Charity Frauds– what is it and how you can protect yourself

2 Feb 2022

Curtain Hug

‘Dānena bhūtāni vashībhavanti dānena vairānyapi yānti nāšam| paro’pi bandhutvamupaiti dānairdana hi sarvavyasanāni hanti’
Charity can subdue any creature, charity can eliminate enemies and make them allies. Charity is indeed the cure for all bad things…

In India, we all grow up with adages and sayings from ancient times. Most of them highlight how giving to the needy is the ultimate way to reach salvation. Irrespective of our religion, caste, creed, status, we are united when it comes to helping the needy. Especially when some calamity strikes.
Earthquakes, floods, famines, coronavirus, fires, etc. become seasons of charity bloom. It also serves as a season when fraudulent charities pop up. In general too, if you wish to support a cause you hold dear, one google search gives you thousands of choices to choose from. Out of these, hardly a few tens or twenties would be genuine. In fact, according to a report by Delhi HighCourt, a bench headed by Justice Pradeep Nandrajog, “99% of the existing NGOs are fraud and simply money making devices”
Fraudsters do not discriminate among rich and poor. This puts genuine, trustworthy institutions also at risk. One can never predict who gets scammed through this.
While there is no prototype for fraud, the principle is pretty simple. Fake charities try to take advantage of your generosity and compassion for others in need. Scammers will steal your money by posing as a genuine charity. Not only do these scams cost you money, but they also divert much needed donations away from legitimate charities and causes. Scammers will majorly appeal to your emotional side, posing as ill children, or relatives of someone severely affected and in need.
Common ways of charity scams
Impersonating Legitimate Organisations: using names and websites similar to trustworthy, legitimate organizations.
Person-in-need Scams: Scamsters pose as people in need or relatives of people in need ask you to help pay for their treatments, etc.
Testing, vaccines, and treatment scams: In the Covid situation, there is an increase in scams that pose as organizations working on ‘miracle cure’, ‘vaccines’ or providing treatments for some community of people.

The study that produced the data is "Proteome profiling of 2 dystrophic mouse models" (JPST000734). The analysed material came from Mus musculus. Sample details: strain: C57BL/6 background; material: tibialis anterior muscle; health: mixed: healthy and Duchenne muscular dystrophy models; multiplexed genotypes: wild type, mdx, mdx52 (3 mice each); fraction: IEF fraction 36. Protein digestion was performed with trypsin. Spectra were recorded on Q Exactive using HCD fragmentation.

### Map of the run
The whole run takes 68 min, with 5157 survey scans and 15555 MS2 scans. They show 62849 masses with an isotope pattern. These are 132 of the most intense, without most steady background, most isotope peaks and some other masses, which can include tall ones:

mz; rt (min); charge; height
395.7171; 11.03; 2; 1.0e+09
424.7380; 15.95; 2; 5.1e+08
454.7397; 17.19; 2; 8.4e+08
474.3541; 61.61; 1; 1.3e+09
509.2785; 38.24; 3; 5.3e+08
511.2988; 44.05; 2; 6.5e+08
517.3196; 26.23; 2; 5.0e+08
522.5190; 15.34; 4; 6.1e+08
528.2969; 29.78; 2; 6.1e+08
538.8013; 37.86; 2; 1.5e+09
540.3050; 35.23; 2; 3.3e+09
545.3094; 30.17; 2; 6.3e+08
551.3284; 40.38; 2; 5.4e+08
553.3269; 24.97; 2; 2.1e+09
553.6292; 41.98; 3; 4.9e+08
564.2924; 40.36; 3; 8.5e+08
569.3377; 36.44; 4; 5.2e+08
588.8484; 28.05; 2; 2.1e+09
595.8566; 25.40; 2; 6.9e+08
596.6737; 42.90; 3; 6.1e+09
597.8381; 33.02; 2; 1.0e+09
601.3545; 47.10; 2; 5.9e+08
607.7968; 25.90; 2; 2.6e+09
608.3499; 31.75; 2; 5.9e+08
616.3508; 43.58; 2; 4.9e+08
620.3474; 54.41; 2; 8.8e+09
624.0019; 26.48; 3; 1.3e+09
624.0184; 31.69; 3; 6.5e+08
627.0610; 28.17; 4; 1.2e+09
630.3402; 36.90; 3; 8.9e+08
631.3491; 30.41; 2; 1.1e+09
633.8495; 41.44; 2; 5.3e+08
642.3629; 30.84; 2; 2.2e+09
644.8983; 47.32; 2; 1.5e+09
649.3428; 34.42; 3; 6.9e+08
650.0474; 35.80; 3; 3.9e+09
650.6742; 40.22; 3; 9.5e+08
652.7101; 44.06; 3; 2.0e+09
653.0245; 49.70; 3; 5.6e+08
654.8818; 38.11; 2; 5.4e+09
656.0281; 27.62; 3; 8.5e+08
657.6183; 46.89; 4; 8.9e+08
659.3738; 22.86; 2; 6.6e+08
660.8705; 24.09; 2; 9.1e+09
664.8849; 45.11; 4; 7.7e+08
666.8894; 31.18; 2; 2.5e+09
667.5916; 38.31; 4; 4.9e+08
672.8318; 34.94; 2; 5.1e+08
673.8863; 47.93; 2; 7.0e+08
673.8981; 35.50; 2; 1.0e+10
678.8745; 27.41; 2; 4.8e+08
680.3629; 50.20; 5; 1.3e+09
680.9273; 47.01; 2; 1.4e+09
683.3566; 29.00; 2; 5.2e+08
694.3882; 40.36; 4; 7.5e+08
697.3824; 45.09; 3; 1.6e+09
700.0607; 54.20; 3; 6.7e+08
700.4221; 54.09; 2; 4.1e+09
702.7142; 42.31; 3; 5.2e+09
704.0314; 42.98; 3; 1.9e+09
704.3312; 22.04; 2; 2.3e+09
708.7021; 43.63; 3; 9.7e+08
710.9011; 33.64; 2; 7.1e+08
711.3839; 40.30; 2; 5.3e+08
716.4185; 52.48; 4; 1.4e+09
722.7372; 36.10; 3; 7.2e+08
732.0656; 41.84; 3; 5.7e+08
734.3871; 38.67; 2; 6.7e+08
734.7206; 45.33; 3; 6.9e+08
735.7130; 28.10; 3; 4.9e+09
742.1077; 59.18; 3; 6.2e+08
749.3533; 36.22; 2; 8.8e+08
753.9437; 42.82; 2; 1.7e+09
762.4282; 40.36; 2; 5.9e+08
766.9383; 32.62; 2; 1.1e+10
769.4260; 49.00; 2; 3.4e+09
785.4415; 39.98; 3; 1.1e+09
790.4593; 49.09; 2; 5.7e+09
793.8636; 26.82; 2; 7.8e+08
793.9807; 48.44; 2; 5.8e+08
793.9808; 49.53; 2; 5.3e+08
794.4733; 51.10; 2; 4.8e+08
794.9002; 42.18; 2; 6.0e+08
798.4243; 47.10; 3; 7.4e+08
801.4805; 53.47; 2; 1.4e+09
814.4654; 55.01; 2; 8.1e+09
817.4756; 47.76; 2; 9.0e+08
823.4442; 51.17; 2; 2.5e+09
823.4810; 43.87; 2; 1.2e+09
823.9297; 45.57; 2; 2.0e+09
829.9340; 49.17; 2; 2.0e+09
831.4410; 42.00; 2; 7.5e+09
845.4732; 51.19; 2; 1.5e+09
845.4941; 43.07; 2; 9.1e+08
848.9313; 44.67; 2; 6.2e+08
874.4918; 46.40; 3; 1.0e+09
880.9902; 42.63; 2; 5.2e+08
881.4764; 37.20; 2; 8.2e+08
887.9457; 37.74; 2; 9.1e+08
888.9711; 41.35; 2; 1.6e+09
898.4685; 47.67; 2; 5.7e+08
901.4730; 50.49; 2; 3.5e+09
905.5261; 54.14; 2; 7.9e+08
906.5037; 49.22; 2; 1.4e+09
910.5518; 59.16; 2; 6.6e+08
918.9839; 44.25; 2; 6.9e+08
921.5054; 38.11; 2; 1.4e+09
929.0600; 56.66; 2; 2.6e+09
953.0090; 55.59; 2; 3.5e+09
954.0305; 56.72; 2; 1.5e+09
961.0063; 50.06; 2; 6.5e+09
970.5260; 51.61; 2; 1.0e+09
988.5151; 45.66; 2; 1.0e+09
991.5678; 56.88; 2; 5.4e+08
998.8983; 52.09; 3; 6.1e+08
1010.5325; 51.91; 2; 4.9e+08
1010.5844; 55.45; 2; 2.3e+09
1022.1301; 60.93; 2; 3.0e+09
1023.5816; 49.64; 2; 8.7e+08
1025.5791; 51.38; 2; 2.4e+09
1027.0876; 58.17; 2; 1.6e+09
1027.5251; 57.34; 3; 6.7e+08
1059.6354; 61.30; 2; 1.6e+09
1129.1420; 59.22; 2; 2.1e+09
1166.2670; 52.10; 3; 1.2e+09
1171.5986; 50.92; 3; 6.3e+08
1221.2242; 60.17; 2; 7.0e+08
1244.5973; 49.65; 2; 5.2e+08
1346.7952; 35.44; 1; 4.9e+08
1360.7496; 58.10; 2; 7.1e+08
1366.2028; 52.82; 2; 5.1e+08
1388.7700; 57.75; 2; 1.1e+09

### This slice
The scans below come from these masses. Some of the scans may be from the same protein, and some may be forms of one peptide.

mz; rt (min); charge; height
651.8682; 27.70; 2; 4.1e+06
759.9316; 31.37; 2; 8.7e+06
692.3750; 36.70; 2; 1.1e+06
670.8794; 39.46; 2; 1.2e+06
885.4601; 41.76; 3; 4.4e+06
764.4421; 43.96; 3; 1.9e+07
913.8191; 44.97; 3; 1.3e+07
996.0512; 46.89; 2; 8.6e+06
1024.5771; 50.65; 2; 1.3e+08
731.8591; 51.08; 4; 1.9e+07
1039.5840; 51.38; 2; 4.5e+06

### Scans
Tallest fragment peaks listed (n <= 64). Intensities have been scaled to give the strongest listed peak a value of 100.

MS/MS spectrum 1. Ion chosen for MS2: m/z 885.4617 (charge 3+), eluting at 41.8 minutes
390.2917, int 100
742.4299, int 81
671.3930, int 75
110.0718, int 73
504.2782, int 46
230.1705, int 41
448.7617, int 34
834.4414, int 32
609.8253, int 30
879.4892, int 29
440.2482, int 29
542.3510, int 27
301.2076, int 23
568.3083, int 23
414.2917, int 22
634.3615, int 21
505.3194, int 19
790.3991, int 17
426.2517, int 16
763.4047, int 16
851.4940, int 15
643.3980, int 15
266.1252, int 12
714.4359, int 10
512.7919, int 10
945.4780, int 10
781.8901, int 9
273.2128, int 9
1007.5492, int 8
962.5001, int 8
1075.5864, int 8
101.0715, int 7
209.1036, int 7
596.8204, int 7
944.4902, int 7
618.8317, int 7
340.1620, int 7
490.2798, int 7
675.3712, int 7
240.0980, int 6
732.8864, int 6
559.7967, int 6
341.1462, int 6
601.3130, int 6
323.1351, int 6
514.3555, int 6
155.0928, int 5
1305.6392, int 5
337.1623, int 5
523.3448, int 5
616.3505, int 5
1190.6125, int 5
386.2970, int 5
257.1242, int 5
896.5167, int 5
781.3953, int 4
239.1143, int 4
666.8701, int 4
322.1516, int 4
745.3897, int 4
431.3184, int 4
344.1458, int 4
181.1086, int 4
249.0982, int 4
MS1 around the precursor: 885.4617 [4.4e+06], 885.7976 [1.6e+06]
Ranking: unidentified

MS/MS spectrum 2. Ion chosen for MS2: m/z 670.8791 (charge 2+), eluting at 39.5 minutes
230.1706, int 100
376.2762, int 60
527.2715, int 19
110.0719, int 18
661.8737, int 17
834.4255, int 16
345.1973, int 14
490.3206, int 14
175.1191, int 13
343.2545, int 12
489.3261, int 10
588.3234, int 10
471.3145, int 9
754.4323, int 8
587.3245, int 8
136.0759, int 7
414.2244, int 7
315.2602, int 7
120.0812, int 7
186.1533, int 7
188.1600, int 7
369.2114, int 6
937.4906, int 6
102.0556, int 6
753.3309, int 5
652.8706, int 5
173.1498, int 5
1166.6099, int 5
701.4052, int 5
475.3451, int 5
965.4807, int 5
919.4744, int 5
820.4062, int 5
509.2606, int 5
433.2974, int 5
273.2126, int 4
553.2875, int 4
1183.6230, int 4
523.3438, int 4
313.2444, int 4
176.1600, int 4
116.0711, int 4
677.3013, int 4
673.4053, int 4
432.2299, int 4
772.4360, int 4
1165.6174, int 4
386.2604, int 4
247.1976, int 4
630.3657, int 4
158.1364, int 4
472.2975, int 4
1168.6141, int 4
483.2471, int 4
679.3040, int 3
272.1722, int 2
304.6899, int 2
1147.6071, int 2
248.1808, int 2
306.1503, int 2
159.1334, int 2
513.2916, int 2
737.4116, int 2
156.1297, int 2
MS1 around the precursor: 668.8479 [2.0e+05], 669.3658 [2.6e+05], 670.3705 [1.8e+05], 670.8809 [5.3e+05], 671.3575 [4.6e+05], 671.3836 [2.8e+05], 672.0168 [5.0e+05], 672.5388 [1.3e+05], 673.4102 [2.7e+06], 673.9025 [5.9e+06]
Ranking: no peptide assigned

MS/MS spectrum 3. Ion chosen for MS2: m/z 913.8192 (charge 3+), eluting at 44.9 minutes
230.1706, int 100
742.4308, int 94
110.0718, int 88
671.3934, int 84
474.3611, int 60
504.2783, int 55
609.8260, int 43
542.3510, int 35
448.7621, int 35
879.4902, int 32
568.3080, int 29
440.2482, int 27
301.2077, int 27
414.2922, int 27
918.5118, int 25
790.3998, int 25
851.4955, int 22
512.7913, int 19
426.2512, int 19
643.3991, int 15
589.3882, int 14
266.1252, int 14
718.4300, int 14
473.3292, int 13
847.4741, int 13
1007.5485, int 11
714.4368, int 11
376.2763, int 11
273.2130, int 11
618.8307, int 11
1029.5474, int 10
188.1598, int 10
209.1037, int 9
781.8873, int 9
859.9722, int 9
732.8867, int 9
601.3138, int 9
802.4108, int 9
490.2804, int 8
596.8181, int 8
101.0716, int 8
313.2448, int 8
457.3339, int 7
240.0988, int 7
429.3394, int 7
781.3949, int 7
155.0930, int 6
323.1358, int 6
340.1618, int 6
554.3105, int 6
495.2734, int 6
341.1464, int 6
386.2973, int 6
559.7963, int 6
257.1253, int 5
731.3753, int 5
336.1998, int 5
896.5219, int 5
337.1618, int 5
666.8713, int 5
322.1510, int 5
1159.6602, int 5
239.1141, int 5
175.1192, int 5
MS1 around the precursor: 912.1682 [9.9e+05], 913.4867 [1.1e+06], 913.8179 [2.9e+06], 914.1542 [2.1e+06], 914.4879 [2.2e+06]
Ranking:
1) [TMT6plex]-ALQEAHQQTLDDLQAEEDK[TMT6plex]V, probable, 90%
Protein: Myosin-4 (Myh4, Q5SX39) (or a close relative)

The Federal Trade Commission spells out four warning signs that tell us if the organization is a scam or not.
Scammers PRETEND to be from an organization you know:
The names, websites, phone numbers, email addresses, etc. sound very legitimate, often similar to organizations that you might be familiar with. They might be posing as the organization itself, or something similar to it. For example, Kidwish is a fake charity that came up to impersonate the Make-A-Wish Foundation that helped fulfill the wishes of children with a terminal illness.

Scammers say there’s a PROBLEM or a PRIZE:
There is always some sort of conflict that requires your attention. It could be as simple as a check bounce or account suspension, or as complex as some family or village affected by disaster. Scammers give out very appealing deals to lure you out. They make the case as sympathetic as possible. They might also have an end prize if you donate a particular amount.
Scammers PRESSURE you to act immediately:
Scammers want you to act immediately. They want you to act before you can think rationally. Usually, they give out a deadline in three hours, or thirty minutes or paint a picture where the needy die if they don’t get treatment in a particular period. Everything happens very fast and before you can check up on their legitimate story.
Scammers tell you to PAY in a specific way.:
The majority of charity frauds want you to pay in a particular way. They might want you to give out personal information like date of birth, credit card credentials, email addresses, etc. They would want you to pay through wire transfers or gift cards.

Ways to protect yourself:-
Do a google search of the organizations that are coming to you with an offer.
Do Not click on the link sent to you, it could lead to cyberattacks much easily. Always search the organization’s name and find if it has any legitimate website
Check the URL. Most legitimate organizations have website URLs that end in ‘.org’, ‘.gov.in’, ‘.gov.uk’, ‘.org.in’. If it ends in ‘.com’ then take it as a warning sign.
Do Not Pay With Wire transfer. Any organization asking you to pay through anything other than a credit card is fraudulent and needs to be checked out.
Block texts, messages, calls, etc. from numbers that you do not recognize. Use apps like Truecaller to find out if the number has any scam reports.
Do not provide personal information. Organizations asking for too much information from you could be fraudulent and use your information to hack into your bank accounts and steal your money.
Ask for license or government recognition. Whether you are approached online, through text messages, calls, or on the streets, always ask to see certification of their organizations. If they are unable to reproduce these things, that is your warning call. In case they do produce a license or certification, make sure you give that thorough research.
Ask Questions. Ask as many questions as possible. Do not take any information as legitimate. Make sure you have so much information about the organization that you can vouch for their credibility.
Consult someone you trust. Do not act out yourself. Talk to people you trust, your elders, your teachers, or your mentors, etc. Make sure the people around you know about this organization and vouch for their credibility.
Secure your Devices. Install anti-virus and cybersecurity software on your devices to ensure you do not get scams or suspicious email sites, messages, calls, etc.